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Trucking Trends: What to Expect in 2024

2024 is on the horizon, so let's highlight some trends and changes to keep an eye on in the coming year. Today, we’ll cover infrastructure and environmental updates, as well as industry projections and more. 

Truck Parking

In recent years, the parking problem has only gotten worse for truck drivers. Today, there is only 1 parking space for every 11 trucks on the road. When truckers can’t find parking spaces they are forced to park on either the side of the road or in unsafe spaces like abandoned gas stations. Not only is this unsafe, but it has financial ramifications as well. The American Transportation Research Institute conducted a study that found that truckers sacrifice an average of 56 minutes a day to find parking. Not only is this non-billable time for truckers, but it also introduces inefficiencies into a system that is the backbone of America’s economy. 

The good news is that there is federal funding available for parking infrastructure. The American Trucking Association Federation has partnered with Secretary Pete Buttigieg to remind the governors of all 50 states that there is funding available for states that need and apply for it. It’s also possible that there’s more on the way. If approved, the Truck Parking Safety Improvement Act would authorize another $755 million in grant funding for truck parking. 


There’s been a general trend towards stricter emissions requirements, but California has taken it one step further. Beginning January 1, 2024, all drayage trucks that operate in California will be required to be registered with the California Air Resources Board, and starting on the first, only zero-emissions trucks will be allowed to register. This means for trucks with non-zero emissions to be “legacied in” they must be registered before the new year. 

It will be telling if other states follow California’s lead on their stricter emissions standards in the upcoming year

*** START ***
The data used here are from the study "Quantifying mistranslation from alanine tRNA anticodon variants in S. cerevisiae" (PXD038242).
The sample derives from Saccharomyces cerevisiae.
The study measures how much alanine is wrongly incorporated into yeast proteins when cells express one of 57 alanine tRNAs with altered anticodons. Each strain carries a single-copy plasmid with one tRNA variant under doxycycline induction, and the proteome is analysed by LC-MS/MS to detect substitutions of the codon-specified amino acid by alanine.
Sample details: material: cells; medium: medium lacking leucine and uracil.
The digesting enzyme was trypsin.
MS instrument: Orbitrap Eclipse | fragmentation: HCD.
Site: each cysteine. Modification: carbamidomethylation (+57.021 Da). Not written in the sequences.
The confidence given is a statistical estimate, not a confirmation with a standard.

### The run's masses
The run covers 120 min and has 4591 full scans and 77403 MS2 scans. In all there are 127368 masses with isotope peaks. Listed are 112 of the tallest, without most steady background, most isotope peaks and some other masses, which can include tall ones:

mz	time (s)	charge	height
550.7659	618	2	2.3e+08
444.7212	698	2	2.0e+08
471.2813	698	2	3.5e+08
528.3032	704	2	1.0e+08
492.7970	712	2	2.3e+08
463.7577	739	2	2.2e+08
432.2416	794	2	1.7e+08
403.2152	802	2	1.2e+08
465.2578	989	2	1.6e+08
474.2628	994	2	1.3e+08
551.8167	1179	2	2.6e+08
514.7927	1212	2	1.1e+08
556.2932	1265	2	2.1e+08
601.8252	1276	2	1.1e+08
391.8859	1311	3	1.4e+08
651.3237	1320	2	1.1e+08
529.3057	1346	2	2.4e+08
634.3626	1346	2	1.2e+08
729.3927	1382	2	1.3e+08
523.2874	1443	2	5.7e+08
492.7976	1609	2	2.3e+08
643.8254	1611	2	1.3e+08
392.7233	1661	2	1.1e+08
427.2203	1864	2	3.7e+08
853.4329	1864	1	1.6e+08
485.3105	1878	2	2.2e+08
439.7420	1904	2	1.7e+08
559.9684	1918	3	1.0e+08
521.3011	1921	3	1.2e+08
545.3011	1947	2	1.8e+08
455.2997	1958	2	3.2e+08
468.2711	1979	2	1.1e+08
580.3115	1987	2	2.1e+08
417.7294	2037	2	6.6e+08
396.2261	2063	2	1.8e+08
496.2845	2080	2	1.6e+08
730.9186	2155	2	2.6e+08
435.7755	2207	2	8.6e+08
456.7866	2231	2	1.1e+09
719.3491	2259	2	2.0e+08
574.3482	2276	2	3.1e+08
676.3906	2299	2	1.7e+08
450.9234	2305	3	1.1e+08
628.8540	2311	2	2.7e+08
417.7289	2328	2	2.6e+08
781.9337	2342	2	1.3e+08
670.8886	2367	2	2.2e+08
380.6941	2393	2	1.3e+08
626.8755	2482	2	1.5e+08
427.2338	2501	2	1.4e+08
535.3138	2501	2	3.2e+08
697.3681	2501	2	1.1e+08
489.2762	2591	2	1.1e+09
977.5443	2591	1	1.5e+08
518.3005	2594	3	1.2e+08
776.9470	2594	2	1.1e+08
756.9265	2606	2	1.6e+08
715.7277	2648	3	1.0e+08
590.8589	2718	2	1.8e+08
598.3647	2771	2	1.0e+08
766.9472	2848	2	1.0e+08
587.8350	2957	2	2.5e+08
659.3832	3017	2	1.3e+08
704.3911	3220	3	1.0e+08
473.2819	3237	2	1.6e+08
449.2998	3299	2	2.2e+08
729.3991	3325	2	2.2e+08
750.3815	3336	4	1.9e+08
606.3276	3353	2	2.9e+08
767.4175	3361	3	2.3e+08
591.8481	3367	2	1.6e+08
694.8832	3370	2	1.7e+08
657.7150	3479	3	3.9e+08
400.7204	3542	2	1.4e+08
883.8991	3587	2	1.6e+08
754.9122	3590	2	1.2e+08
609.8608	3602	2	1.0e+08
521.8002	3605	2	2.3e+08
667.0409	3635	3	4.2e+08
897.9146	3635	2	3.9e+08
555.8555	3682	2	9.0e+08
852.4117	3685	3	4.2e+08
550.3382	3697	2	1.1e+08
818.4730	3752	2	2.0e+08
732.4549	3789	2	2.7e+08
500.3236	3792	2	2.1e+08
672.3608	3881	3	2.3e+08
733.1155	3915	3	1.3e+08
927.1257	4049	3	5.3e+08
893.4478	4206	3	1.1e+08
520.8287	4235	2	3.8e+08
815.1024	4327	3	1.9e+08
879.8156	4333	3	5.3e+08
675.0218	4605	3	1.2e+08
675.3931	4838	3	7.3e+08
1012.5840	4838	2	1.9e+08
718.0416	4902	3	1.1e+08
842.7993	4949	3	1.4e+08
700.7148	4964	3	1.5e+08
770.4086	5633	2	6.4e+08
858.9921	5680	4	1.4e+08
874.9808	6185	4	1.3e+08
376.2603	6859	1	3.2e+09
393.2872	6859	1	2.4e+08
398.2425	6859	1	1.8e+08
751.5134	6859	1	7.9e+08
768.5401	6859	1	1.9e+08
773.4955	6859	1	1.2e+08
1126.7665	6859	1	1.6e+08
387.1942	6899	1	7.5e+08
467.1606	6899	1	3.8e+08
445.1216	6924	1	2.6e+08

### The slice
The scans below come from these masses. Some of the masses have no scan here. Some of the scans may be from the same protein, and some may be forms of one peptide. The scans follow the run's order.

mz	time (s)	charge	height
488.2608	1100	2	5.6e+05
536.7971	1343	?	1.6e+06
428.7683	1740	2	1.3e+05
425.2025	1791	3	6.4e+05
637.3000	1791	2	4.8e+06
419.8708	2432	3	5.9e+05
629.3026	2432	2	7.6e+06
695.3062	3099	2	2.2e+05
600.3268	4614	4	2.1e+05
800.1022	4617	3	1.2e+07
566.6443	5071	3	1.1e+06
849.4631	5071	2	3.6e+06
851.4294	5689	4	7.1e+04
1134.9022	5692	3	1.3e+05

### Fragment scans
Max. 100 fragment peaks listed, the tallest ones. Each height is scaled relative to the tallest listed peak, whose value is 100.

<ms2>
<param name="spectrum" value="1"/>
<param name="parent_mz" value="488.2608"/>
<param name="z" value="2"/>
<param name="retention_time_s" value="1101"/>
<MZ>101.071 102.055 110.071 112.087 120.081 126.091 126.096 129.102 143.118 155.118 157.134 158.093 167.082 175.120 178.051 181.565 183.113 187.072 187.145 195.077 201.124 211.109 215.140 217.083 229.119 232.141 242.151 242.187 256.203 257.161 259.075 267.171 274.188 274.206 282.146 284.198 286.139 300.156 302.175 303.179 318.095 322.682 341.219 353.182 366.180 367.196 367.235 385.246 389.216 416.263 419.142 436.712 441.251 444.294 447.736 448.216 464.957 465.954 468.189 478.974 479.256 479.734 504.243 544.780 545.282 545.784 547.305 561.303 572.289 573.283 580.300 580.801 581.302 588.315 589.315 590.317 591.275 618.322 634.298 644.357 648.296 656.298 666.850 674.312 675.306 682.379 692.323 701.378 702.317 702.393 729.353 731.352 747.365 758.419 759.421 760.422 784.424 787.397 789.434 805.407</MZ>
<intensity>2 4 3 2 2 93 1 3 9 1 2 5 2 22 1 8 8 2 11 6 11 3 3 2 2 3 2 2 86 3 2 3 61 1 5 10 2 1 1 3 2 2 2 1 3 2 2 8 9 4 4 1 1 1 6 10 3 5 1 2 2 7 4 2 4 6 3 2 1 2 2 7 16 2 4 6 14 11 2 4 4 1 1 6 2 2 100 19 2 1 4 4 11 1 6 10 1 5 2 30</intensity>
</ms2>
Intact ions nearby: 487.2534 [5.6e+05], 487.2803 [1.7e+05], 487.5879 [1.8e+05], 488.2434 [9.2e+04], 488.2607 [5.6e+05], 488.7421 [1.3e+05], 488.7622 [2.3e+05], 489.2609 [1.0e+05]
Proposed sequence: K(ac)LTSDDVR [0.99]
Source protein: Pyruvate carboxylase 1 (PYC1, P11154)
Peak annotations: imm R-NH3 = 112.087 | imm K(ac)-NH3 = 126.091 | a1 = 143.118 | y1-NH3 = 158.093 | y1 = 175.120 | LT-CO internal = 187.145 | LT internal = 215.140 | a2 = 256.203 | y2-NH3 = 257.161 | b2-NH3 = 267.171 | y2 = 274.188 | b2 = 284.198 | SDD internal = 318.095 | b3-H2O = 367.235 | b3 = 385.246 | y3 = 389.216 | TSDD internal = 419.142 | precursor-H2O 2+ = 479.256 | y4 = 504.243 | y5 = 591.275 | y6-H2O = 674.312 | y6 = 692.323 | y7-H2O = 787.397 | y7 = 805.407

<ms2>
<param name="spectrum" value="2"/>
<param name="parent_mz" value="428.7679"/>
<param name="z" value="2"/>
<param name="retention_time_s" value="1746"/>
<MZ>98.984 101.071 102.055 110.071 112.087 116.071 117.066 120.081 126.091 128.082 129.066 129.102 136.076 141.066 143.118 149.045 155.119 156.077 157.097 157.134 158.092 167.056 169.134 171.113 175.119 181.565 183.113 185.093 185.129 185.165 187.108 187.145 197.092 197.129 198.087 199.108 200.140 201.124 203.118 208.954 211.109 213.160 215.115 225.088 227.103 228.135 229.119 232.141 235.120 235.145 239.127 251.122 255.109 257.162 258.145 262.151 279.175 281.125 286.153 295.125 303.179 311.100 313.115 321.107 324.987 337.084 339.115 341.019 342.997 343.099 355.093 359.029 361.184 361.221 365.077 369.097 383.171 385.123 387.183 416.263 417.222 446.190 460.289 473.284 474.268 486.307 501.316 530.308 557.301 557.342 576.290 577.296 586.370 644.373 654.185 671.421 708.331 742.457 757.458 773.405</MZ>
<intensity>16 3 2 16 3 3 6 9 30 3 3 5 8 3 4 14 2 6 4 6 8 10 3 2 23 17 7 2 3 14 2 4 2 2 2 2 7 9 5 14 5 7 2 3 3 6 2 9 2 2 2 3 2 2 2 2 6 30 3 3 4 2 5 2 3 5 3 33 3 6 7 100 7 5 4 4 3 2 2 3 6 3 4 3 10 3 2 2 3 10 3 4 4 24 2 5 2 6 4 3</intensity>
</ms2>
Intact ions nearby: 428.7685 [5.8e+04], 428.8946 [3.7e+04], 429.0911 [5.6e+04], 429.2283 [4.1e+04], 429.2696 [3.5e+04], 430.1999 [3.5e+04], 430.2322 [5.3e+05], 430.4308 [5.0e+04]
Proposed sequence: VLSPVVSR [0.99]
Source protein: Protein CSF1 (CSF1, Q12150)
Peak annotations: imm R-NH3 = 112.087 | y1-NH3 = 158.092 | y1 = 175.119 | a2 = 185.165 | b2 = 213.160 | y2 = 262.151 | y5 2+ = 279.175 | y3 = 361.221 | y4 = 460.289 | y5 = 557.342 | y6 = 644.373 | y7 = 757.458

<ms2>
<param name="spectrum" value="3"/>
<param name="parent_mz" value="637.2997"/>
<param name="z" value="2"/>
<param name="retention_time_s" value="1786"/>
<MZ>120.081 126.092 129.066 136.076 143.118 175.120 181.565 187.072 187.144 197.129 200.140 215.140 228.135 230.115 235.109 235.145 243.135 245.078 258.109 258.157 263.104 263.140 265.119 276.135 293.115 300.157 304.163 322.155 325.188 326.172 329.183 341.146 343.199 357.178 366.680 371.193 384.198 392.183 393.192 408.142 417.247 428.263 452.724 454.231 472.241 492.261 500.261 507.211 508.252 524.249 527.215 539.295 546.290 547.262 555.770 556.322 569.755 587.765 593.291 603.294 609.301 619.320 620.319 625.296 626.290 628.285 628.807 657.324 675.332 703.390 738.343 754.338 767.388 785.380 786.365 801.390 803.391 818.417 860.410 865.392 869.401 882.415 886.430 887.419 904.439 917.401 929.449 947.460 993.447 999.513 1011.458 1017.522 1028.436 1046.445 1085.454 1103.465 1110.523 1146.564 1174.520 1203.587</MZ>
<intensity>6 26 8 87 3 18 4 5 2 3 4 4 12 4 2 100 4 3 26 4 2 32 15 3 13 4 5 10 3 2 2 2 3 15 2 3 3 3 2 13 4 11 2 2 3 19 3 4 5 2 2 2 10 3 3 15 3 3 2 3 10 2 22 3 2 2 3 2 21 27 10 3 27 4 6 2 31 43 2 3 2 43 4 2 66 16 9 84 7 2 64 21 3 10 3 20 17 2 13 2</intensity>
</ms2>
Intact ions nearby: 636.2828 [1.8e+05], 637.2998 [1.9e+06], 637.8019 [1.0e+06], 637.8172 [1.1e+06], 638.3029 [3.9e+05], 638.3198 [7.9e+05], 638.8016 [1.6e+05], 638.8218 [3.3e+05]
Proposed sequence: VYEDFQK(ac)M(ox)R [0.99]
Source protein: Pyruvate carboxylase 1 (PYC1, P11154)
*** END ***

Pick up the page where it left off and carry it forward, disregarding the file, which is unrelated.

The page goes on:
Labor Updates

Legislation in California has changed how fleets must manage their relationships with owner-operators. Fleets must now treat owner-operators as employees rather than independent contractors. To avoid paying benefits and overtime, some fleets have stopped working with owner-operators. This has forced owner-operators to face the decision of whether to avoid California or restructure how they operate their business, something that can be costly. 

The federal government has played around with the idea of labor reforms that mirror California’s, but because of the potential for far-reaching implications, it will be some time before we hear about any decisions.

Driver Retention

Retention has historically been an issue in the trucking industry. To combat that, the Federal Motor Carrier Safety Administration is conducting surveys to gather insight into how different compensation factors affect retention. The hope is that with the information gathered from these surveys, the government will be able to develop driver compensation reform and increase retention. 

2024 Overall Outlook

Several metrics, including spot rates and ACT’s volume index, seem to indicate that the industry has “bottomed out,” and will be rebounding in early-to-mid 2024. With that in mind, now might be a good time to work on your business! Be sure you’re prepared for a new season of growth with the proper insurance policies. Click the image below to download our Transportation Insurance Checklist and evaluate your current policies for free! 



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